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K | Chasing Men Who Stare at Arrays

Archive for the 'K' Category

Going nova: Kx princess denouement 

The  intricacies of this APL story, a story of epic proportions, with richness, contradictions, irony, paradox and most importantly brilliant characters provides everything a storyteller could hope for.  This is the perfect story.  Except…well, a slightly less ephemeral subject would be easier to visualize, but never mind.

The dashing Pierre Kovalev and Oleg Finkelshteyn (left) take after their mentor, Arthur Whitney and are men of few words, big brains and deep hearts.  They are working on performance optimization, a field where those trained in Array Programming Language thinking have an advantage, a mental edge.  Seriously, Professor, take note.

The up and coming Peter Bell, Carlos Butler and Tisean Jeffers (right) from Loughborough University are all bright stars ready for action with poise and affability which indicates there are great things in their future reminiscent of APL’s Brat Pack. Peter, by the way, gets extra points for recognizing me from YouTube, which means, folks, he is out there exploring and paying attention.  Go easy and think about what this says about him, rather than me.

Fintan Quill (left) radiates a calm competence with just a hint of characteristically Irish charm. He’s a bit like Simon, although Simon isn’t Irish.  Fintan has a long history with Array Programming and recently joined the Kx team in New York. Lucky Kx!

And if I really WERE a Princess, and to be candid, I’m certainly not. And in actuality, I get along better with Queens than Princesses, but if I were a Princess, I would give David Katz (below) my scarf, any day.

He has the ultimate, you just never know with APL, story. Having written his Master’s thesis on APL a relatively long time ago, and then finding not much APL action in Michigan back in the day, he went on to more mainstream  Software Engineering.  And then, several years later his resume was plucked out of the pile because of that APL thesis.  AND that’s why I had the pleasure of meeting him in Ireland.  Incidentally, he half volunteered and was half drafted to help me with the next phase of this project, which is getting it financed.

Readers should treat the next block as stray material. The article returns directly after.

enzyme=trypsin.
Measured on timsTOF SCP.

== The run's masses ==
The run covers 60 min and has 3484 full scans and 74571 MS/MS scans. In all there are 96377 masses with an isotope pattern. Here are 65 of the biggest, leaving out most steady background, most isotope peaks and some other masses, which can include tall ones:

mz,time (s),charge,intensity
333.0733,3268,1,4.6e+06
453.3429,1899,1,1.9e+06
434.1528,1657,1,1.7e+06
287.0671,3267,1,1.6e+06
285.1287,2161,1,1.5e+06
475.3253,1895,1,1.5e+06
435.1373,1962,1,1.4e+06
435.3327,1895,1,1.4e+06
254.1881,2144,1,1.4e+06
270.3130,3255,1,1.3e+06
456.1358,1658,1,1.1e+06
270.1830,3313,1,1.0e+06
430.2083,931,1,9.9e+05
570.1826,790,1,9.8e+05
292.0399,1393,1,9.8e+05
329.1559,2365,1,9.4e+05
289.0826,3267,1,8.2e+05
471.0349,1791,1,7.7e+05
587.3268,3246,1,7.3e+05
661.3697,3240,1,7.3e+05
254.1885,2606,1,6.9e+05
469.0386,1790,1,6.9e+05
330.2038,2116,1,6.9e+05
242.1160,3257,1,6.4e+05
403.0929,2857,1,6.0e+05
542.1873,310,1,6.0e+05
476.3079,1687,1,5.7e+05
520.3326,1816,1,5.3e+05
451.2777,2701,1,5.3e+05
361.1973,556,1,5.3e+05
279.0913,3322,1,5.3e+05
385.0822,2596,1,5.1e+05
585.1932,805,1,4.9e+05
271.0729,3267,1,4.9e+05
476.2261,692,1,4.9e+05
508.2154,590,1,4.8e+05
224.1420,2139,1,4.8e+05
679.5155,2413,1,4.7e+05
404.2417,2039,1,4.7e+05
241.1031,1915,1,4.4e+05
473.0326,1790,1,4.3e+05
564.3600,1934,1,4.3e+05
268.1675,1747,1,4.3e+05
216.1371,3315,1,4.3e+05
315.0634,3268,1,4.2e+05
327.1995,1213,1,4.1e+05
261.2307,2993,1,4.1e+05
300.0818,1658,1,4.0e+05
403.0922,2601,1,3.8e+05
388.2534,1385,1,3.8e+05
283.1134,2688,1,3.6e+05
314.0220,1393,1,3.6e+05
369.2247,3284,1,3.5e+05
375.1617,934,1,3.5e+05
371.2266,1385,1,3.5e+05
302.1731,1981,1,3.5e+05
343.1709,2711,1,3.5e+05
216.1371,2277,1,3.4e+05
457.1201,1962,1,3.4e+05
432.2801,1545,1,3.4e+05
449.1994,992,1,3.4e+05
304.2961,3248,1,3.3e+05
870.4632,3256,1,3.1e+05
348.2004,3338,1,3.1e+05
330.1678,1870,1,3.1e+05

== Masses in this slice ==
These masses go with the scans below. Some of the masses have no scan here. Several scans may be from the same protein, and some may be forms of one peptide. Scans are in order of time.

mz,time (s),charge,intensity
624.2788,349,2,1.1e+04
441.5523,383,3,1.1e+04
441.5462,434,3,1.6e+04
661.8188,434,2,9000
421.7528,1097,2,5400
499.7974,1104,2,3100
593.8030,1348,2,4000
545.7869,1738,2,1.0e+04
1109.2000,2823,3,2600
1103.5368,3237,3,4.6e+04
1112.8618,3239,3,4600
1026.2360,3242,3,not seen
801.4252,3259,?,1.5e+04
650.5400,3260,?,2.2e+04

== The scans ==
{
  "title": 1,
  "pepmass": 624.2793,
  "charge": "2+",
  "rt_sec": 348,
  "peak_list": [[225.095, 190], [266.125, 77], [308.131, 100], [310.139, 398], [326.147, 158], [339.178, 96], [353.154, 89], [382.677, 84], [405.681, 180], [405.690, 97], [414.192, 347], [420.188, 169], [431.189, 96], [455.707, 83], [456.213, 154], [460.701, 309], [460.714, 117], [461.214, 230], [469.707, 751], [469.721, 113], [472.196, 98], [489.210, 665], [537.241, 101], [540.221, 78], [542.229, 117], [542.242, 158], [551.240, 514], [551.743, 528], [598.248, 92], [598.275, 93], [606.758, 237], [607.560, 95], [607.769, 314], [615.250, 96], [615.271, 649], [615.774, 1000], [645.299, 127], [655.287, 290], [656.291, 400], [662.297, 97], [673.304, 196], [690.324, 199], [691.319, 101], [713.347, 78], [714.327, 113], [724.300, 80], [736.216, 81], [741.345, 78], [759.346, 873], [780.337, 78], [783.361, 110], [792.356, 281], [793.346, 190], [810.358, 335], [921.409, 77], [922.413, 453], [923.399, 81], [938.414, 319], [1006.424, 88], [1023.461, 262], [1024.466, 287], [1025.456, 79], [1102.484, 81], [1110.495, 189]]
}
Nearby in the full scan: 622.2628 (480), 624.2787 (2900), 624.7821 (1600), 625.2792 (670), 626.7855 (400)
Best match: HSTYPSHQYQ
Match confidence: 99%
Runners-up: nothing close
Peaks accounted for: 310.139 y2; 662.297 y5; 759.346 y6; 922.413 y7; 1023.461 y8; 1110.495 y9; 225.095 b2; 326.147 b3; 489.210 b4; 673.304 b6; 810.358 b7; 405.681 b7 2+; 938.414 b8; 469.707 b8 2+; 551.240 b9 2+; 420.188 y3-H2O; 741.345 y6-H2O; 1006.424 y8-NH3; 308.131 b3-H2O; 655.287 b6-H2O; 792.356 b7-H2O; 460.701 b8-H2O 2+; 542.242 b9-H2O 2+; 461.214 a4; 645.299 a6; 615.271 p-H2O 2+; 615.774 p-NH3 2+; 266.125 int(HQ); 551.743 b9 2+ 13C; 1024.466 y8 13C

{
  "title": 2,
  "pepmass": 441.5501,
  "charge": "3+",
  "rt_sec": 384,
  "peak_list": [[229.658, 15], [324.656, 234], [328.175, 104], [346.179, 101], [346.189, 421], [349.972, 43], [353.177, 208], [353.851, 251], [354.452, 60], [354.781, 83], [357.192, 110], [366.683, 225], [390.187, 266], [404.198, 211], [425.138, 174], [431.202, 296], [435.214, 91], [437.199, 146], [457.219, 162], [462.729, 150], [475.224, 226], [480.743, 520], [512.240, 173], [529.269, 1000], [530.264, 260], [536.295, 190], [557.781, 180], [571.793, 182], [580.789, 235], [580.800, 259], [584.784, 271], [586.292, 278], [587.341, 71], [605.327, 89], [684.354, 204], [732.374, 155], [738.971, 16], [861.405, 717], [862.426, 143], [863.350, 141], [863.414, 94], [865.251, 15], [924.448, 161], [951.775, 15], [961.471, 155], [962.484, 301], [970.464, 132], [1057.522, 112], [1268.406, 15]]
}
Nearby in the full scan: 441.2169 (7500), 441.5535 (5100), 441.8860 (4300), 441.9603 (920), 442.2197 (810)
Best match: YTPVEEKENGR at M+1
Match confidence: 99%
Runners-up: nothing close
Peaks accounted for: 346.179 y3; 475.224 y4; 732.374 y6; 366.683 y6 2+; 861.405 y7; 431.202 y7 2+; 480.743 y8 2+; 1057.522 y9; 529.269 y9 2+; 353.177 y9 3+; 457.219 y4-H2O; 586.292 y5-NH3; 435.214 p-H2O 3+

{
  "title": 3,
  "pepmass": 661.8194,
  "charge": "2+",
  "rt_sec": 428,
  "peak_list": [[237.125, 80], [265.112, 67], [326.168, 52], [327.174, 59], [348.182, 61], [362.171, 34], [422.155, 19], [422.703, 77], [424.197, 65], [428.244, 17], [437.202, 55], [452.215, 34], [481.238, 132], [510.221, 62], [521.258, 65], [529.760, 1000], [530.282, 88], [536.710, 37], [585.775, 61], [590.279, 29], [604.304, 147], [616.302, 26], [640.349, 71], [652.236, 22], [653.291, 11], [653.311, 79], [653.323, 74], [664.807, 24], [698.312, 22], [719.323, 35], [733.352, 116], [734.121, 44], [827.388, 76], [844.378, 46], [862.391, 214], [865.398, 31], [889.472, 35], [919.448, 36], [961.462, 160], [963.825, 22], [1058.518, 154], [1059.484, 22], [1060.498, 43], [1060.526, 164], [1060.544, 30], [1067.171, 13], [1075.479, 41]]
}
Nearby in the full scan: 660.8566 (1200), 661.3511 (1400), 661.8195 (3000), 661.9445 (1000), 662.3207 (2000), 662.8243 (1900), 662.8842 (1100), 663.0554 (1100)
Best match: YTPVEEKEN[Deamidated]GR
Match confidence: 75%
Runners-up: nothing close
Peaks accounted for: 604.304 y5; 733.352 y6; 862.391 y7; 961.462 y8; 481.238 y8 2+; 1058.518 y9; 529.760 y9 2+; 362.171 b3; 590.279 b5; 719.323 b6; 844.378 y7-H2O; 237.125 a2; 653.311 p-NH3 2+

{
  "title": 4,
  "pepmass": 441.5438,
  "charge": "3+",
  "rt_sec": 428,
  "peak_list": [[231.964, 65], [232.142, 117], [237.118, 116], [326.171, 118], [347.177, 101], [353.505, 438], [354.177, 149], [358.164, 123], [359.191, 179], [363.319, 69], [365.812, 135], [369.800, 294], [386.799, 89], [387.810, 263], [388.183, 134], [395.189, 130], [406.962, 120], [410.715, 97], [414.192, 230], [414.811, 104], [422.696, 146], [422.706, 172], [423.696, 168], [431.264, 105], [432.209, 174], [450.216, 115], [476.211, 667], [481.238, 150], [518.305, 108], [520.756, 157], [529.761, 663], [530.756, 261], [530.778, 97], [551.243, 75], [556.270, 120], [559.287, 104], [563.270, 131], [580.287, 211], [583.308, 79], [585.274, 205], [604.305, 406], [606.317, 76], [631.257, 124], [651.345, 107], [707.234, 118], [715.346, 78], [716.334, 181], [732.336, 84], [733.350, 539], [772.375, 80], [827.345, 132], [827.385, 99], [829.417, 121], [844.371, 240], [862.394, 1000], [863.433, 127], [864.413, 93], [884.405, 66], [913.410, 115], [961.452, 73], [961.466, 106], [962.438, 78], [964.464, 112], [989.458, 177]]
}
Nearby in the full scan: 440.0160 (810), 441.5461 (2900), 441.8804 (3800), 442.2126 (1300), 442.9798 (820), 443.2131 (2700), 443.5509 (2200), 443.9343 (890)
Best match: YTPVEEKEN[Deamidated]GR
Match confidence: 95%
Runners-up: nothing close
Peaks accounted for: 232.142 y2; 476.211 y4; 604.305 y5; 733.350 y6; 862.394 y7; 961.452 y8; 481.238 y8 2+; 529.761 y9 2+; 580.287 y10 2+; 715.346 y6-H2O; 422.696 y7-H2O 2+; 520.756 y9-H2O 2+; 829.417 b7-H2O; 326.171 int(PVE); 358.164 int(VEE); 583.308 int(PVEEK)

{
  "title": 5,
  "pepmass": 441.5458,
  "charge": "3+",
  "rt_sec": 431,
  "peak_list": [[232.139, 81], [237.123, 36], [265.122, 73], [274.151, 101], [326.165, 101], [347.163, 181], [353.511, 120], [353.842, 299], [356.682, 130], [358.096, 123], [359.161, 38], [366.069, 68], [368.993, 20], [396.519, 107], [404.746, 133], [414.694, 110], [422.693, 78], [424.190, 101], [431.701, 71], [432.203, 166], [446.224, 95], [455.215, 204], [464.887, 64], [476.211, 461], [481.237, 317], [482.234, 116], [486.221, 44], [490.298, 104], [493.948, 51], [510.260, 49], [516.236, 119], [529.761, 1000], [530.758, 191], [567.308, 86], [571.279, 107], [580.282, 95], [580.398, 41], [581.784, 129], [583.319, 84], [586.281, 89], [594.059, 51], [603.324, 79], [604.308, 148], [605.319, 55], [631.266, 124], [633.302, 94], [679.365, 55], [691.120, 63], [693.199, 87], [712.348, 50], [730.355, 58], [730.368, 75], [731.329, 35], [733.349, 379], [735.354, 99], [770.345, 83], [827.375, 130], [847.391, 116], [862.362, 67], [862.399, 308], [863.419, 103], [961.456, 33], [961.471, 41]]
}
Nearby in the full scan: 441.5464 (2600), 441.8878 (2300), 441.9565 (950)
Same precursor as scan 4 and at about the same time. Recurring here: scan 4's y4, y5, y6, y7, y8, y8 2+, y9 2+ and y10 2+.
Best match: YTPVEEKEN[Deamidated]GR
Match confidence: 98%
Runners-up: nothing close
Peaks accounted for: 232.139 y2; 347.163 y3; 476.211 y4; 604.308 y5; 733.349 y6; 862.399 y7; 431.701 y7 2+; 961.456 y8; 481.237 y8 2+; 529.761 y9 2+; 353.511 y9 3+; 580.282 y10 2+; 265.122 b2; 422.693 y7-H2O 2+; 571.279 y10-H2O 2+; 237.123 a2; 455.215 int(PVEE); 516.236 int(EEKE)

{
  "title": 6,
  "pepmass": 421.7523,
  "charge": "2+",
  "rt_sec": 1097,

Where are all the women?  Well, it turns out that Janet, Victoria, Alla and Holly are all running around faster than the speed of light keeping everyone in business.   So far, I haven’t caught them sitting still long enough to grab a picture.  But they’re there.  You can bet on it.  And guess what I’m learning?  If they weren’t, these guys wouldn’t be here either.

In  conclusion, the support, encouragement and congeniality from all the people I met in Ireland, pictured and not pictured, have left me burning a little brighter. The realization of a documentary about APL is far from a sure thing, but these folks just nudged it one step further along.

Thank you.

(PS I’m still showing everyone who will tolerate listening to me, J on my iPhone.  I mean everyone. ) 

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Kx Princess Report #2

Where were we? Oh, yes, my commitment to Simon to find the K-Club in Straffan just outside of Dublin. And to arrive with something to show.

I flew in a day early to relax and see the city. This was enough time to learn that the Irish can give uncomfortably vague directions that miraculously work. For example, “It’s across the road,” did in fact turn out to be true.

The event was a Kx International Users conference. The tricky business about these conferences is that they are TOP SECRET. In fact, one of my new found friends revealed to me all kinds of interesting details about his personal life and when I asked if they were a secret, because… er… I am making a documentary… He said, no. BUT! What he had just explained to me about his work, now THAT, was absolutely secret.

Don’t get too excited. The only people who would understand any possible trade secret I may have learned, are the ultra-geek of geeks. I don’t expect to be kidnapped and held for ransom anytime soon. So, no kiss and tell. That’s how it goes. I can say that the spirit of innovation which began in the 1950’s with Dr Iverson at Harvard carries on. And simple is still the more difficult and best route. Even after all these years.

It was a real treat to finally meet Arthur Whitney. I expect that if I say too much right now, he’ll never talk to me again, which would be tragic. BUT! It was great. And Janet Lustgarten is the sharpest executive I’ve ever met. She’s an awesome role model for anyone, and is especially inspiring for women in tech. It was a pleasure to spend time with these folks.

Next time I’ll tell you about Carlos, Oleg, Peter, Pierre and Tisean. They share first prize for inspiring super ultra-core fans. What I mean by that, is when I ask myself, Why the heck am I doing this anyway? I just need to see their smiling faces and my batteries re-charge.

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The Princess goes to Straffan part 1

Perhaps ironically, the competition and barriers I am setting out to tackle make working on Wall Street look like summer camp. The stakes are much higher too because the currency is soul.